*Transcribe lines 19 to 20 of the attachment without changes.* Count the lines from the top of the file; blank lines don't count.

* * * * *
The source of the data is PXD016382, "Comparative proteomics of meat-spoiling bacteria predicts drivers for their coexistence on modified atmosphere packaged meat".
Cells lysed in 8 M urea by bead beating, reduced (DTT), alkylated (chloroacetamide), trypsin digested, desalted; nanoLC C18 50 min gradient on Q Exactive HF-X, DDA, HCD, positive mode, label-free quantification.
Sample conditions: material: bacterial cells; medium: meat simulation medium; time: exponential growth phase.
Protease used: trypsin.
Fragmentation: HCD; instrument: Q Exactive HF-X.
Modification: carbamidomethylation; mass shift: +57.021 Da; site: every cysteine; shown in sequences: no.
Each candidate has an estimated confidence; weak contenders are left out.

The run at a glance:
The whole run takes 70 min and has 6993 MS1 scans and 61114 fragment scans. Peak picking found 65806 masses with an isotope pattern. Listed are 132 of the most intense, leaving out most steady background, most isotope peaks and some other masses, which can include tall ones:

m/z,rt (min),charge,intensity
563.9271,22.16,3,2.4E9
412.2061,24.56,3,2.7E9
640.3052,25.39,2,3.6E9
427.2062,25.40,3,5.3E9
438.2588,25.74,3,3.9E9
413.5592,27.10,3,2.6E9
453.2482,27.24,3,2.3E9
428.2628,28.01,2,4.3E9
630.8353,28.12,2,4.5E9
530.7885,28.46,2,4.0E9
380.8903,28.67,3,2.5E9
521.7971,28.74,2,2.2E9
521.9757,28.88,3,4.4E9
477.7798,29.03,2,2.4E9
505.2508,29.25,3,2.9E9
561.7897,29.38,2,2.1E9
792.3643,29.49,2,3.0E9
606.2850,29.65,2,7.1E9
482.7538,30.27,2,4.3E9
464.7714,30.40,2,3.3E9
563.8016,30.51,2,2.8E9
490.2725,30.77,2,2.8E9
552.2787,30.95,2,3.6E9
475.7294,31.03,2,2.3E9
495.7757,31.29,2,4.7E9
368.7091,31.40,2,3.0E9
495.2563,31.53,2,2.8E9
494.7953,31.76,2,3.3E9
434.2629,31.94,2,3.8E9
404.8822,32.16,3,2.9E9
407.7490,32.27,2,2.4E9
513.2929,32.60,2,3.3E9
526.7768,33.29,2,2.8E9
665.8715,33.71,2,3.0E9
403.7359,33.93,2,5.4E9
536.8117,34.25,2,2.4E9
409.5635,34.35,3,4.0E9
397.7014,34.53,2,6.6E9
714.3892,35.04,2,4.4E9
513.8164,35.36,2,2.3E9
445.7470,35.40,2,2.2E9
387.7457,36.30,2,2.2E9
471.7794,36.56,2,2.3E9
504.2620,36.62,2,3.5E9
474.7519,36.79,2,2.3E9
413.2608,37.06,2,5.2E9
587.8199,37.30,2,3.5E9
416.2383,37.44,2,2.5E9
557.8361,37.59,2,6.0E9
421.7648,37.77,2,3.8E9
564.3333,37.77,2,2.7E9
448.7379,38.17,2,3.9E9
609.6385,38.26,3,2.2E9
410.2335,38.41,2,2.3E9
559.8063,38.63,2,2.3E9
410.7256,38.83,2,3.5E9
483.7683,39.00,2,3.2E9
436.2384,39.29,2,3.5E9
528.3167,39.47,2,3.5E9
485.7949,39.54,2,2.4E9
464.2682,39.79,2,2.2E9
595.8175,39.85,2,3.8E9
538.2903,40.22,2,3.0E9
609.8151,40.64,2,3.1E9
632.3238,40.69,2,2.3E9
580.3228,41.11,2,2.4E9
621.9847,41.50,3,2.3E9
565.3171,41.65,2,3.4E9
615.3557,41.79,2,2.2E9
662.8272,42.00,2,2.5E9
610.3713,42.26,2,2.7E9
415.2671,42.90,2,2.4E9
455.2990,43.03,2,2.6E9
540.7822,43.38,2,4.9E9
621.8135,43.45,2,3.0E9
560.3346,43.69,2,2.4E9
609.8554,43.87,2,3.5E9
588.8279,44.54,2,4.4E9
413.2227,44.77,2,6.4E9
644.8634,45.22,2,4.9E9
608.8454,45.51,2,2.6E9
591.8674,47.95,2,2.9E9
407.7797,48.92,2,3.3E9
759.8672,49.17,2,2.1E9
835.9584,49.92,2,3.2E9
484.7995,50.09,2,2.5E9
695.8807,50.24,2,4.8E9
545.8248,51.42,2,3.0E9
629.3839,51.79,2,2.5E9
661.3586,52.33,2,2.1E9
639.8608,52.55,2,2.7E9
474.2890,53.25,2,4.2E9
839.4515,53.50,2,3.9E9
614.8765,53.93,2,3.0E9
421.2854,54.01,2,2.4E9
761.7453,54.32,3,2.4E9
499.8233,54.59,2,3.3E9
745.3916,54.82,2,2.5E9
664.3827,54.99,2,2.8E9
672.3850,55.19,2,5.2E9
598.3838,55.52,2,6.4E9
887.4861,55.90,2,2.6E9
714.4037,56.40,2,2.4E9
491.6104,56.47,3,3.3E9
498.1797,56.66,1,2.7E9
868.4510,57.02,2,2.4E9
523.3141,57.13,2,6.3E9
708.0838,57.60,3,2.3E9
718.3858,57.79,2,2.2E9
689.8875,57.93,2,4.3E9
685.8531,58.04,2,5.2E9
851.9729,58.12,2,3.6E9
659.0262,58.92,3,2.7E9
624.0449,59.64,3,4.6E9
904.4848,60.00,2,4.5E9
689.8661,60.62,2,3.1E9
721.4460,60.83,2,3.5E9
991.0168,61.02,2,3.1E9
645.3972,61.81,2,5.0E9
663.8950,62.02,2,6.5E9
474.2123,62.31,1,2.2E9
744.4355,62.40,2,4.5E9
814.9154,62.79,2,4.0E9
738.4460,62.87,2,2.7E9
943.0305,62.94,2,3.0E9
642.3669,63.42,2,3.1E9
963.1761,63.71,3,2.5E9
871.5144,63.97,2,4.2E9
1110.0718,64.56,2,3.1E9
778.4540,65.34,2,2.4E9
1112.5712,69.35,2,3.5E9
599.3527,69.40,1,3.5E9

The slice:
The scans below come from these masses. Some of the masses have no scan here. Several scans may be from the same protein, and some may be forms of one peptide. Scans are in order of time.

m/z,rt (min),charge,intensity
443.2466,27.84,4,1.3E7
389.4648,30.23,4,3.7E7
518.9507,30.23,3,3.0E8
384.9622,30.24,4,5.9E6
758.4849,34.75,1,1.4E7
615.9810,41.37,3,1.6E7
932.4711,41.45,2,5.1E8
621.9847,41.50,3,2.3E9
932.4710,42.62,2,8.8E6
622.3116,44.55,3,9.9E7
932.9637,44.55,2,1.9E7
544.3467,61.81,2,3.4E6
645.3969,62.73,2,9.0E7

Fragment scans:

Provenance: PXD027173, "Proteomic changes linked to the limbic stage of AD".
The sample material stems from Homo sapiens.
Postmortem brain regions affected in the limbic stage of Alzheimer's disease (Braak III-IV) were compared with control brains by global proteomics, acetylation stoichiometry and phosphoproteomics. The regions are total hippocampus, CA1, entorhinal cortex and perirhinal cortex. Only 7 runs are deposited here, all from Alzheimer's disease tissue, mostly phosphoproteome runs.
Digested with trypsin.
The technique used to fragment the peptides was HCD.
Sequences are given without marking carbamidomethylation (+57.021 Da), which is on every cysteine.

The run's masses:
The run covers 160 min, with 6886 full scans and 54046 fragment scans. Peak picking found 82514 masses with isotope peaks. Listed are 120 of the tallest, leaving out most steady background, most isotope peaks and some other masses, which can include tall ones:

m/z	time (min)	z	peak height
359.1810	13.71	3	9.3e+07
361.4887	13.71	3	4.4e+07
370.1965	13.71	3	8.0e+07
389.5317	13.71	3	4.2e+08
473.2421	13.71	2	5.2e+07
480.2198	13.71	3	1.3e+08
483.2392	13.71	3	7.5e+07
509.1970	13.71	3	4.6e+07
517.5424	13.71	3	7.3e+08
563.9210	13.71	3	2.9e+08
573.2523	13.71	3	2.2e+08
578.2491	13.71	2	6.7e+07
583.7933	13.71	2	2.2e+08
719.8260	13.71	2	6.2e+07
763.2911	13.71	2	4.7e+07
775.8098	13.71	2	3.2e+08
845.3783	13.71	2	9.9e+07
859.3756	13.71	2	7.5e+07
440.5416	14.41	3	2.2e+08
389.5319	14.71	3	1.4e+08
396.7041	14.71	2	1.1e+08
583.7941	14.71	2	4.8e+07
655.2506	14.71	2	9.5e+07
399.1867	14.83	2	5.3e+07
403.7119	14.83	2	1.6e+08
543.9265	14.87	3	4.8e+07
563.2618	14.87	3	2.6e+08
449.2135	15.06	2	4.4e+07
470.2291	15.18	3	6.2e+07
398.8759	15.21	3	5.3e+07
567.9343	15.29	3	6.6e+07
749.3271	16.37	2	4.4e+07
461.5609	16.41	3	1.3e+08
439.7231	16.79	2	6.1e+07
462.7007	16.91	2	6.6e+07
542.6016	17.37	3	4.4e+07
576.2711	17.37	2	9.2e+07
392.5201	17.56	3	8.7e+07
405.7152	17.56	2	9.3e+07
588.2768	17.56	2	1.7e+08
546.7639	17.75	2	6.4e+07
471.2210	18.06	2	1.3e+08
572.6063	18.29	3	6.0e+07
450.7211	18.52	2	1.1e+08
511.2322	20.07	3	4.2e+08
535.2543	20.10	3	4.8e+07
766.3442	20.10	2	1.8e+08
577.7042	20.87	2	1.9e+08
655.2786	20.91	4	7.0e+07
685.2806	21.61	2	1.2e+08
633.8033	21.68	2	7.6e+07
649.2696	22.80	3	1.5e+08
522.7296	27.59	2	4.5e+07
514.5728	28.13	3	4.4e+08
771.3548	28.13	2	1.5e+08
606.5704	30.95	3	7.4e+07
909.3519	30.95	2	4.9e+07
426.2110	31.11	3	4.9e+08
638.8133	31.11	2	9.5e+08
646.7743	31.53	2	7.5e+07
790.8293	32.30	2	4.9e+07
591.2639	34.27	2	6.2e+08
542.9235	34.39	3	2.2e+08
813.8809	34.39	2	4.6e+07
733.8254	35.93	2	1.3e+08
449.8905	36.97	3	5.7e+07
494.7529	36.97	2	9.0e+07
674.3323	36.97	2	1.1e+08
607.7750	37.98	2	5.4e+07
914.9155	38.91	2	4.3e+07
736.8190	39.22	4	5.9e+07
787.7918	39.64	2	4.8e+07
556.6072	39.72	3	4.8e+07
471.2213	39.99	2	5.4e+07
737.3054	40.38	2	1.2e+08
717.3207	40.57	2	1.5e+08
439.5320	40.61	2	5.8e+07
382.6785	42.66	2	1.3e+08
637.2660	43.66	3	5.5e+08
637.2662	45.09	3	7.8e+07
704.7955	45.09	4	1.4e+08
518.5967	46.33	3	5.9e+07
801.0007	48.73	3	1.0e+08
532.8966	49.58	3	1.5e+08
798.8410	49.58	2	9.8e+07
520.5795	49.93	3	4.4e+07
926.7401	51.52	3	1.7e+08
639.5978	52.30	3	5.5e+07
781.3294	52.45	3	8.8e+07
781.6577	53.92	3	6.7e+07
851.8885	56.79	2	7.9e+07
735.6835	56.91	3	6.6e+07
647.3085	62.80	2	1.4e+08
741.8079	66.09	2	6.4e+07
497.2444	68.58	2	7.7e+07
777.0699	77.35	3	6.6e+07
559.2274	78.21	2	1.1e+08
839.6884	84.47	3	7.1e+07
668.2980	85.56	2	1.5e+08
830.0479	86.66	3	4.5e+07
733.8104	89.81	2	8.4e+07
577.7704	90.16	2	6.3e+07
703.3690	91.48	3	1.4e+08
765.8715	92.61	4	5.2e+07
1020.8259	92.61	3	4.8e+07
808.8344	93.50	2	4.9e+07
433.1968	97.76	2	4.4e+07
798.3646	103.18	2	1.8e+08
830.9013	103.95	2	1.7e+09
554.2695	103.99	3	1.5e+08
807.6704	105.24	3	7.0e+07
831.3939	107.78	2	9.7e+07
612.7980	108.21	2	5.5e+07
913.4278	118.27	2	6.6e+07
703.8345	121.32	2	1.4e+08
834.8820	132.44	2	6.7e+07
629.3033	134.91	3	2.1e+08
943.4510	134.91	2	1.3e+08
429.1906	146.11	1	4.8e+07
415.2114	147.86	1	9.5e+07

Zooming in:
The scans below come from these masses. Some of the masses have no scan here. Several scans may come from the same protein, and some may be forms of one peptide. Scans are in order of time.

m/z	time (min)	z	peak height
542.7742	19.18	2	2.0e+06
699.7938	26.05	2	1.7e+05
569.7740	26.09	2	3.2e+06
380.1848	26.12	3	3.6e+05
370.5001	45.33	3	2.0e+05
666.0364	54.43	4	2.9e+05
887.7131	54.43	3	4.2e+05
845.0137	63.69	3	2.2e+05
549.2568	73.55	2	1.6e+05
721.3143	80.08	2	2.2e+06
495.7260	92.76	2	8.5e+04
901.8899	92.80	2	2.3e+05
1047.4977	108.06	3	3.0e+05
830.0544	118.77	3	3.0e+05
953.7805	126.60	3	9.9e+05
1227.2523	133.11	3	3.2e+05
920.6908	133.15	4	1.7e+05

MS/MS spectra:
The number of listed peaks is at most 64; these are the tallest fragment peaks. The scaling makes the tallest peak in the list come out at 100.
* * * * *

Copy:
630.8353,28.12,2,4.5E9
530.7885,28.46,2,4.0E9